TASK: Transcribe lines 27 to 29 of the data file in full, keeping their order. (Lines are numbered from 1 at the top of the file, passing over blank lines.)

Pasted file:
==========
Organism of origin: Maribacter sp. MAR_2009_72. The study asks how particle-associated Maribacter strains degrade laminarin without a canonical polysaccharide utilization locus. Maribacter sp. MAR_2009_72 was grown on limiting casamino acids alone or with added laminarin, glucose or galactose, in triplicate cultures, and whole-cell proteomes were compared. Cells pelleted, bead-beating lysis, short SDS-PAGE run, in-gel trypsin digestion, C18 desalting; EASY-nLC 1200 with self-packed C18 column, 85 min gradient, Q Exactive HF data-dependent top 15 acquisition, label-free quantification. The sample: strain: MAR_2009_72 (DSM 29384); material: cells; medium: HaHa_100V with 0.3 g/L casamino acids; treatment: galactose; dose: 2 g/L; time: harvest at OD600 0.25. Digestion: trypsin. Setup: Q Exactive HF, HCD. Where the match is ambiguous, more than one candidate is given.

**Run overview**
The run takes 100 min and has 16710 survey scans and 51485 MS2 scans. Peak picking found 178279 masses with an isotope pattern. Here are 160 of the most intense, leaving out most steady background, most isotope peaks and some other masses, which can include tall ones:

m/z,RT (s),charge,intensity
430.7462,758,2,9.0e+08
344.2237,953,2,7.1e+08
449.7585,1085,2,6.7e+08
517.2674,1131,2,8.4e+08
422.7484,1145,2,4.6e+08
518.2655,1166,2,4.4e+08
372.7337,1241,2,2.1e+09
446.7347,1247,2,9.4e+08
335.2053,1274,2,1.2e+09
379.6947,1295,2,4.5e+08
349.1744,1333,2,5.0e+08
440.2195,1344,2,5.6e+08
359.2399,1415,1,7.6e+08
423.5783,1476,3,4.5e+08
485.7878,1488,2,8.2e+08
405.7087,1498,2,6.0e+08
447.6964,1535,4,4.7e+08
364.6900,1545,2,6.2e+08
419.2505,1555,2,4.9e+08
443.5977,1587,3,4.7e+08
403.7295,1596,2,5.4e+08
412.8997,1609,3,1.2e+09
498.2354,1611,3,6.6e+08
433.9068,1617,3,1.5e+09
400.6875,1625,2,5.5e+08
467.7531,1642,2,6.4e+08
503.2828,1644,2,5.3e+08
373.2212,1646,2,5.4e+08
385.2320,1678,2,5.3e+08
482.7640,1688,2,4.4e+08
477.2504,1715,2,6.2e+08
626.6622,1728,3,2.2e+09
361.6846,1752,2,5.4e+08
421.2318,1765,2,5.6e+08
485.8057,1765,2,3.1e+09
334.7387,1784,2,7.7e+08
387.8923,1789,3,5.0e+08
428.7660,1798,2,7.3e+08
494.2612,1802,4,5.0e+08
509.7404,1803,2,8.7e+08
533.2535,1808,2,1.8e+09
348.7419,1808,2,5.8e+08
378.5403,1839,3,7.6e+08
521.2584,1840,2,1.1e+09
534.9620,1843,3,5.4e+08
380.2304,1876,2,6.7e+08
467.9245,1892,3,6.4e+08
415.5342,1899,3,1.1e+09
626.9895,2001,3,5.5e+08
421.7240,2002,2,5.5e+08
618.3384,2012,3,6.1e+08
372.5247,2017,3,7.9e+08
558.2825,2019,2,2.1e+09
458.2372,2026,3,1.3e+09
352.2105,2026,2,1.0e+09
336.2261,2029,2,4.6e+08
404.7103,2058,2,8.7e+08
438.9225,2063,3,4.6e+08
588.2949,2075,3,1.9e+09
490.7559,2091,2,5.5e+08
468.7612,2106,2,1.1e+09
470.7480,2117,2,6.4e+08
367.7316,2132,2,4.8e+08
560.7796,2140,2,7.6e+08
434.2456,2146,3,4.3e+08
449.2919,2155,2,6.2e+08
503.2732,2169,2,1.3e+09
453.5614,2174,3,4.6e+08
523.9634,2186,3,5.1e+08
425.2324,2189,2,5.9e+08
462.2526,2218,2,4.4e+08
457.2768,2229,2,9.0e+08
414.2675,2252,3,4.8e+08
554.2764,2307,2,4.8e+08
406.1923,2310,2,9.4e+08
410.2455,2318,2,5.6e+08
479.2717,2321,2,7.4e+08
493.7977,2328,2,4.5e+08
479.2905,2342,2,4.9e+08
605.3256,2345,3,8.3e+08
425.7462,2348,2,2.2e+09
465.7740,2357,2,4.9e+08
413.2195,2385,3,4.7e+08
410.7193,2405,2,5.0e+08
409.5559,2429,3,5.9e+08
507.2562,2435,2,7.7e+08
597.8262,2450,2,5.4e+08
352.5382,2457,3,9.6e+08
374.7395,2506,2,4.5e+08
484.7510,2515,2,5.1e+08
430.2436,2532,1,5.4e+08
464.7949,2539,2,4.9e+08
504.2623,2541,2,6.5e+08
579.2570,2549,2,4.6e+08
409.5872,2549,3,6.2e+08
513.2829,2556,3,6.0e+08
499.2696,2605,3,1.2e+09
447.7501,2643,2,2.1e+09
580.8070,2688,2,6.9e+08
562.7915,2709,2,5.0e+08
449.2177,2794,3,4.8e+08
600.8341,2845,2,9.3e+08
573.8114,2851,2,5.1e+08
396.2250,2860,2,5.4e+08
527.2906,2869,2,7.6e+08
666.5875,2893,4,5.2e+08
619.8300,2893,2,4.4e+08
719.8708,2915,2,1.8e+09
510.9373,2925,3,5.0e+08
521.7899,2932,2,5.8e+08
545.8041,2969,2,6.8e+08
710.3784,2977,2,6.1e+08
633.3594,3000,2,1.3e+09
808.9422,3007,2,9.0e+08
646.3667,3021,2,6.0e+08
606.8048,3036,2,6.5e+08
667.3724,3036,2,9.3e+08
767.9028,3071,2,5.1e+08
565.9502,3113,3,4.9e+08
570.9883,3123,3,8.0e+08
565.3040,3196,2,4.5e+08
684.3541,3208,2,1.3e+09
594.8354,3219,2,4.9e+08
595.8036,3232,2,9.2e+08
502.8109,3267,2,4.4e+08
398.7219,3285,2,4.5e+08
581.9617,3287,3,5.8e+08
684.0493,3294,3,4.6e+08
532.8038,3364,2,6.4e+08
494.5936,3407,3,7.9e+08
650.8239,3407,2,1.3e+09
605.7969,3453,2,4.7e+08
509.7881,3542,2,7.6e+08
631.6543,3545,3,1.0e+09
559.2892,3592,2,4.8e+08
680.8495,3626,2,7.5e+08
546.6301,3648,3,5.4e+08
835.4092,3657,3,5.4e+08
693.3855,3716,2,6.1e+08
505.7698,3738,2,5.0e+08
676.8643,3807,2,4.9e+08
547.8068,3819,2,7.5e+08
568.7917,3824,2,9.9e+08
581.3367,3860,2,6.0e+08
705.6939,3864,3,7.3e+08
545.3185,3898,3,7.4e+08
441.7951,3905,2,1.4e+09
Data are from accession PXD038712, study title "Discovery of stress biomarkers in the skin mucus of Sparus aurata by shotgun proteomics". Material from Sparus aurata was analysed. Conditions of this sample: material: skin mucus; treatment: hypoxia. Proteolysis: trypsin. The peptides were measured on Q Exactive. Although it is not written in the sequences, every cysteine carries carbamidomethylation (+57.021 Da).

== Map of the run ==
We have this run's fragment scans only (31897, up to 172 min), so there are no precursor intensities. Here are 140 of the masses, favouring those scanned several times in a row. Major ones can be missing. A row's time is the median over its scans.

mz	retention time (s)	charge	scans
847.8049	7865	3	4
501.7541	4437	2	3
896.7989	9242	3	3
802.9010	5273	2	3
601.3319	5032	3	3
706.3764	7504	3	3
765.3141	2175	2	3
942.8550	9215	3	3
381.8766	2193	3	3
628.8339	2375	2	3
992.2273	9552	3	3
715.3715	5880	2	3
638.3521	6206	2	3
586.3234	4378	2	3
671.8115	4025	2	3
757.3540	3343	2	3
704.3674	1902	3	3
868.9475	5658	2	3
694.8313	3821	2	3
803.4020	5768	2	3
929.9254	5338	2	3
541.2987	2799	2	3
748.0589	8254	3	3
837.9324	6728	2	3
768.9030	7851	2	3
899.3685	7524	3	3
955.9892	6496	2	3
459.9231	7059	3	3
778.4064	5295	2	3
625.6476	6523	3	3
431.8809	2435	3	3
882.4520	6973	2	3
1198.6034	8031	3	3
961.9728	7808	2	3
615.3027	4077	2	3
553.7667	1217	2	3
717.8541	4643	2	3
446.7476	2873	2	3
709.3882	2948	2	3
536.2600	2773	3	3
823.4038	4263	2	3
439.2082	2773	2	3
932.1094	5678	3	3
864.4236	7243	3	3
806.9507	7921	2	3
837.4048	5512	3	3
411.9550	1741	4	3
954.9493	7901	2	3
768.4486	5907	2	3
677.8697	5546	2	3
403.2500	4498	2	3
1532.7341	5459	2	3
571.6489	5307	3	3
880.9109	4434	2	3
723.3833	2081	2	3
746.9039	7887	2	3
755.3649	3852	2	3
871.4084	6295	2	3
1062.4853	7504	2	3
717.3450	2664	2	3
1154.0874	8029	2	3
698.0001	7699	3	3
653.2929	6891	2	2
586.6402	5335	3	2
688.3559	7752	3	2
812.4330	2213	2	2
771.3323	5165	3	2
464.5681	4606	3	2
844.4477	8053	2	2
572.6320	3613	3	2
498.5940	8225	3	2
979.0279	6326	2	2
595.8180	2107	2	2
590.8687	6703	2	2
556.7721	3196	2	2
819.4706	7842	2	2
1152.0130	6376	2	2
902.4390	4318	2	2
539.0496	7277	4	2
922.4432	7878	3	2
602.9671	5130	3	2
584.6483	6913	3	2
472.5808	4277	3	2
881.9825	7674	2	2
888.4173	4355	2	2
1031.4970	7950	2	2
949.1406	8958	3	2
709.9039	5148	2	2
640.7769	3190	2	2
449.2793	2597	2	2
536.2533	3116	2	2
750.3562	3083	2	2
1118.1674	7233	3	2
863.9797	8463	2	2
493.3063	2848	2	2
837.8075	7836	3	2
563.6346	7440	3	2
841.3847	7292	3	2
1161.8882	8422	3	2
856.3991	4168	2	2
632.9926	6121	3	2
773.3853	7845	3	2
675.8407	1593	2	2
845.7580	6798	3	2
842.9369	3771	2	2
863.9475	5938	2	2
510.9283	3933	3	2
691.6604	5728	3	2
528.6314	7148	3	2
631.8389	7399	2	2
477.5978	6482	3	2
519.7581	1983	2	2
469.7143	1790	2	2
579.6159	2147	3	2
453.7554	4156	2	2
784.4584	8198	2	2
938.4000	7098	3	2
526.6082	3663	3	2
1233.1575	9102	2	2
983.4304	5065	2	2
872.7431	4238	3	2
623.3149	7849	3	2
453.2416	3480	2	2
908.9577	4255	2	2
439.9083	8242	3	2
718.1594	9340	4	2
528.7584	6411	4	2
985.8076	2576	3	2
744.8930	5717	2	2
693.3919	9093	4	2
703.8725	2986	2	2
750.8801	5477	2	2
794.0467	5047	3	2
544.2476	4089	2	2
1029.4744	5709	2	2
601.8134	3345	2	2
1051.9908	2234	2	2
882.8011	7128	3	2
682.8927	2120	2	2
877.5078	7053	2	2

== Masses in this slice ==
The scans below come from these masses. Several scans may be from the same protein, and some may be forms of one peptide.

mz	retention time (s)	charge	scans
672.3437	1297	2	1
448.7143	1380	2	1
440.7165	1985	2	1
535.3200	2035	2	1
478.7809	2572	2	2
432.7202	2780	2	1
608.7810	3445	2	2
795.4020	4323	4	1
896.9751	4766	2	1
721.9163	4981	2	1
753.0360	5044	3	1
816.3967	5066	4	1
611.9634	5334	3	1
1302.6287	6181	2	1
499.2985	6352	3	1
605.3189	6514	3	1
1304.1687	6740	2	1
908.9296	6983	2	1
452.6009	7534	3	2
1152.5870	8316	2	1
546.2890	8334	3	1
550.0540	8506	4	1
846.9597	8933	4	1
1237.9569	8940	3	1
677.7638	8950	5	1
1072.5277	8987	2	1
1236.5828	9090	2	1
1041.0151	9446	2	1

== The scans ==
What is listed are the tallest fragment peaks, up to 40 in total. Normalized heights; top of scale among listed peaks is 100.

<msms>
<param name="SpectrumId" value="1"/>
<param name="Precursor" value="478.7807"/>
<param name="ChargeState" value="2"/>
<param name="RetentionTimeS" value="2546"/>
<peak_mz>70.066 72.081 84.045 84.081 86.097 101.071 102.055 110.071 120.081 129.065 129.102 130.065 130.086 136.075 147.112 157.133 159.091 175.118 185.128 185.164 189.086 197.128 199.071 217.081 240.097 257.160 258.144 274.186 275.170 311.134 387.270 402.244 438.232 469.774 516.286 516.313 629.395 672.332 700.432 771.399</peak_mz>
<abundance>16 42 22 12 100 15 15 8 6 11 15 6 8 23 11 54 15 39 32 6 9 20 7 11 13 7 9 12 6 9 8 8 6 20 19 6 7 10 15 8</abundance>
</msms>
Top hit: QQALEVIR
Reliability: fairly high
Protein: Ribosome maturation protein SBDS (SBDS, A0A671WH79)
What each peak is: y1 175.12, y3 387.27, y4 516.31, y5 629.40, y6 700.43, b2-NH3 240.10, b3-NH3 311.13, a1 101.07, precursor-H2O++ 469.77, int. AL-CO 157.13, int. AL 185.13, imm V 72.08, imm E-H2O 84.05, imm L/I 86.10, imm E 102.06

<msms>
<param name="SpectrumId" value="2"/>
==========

498.2354,1611,3,6.6e+08
433.9068,1617,3,1.5e+09
400.6875,1625,2,5.5e+08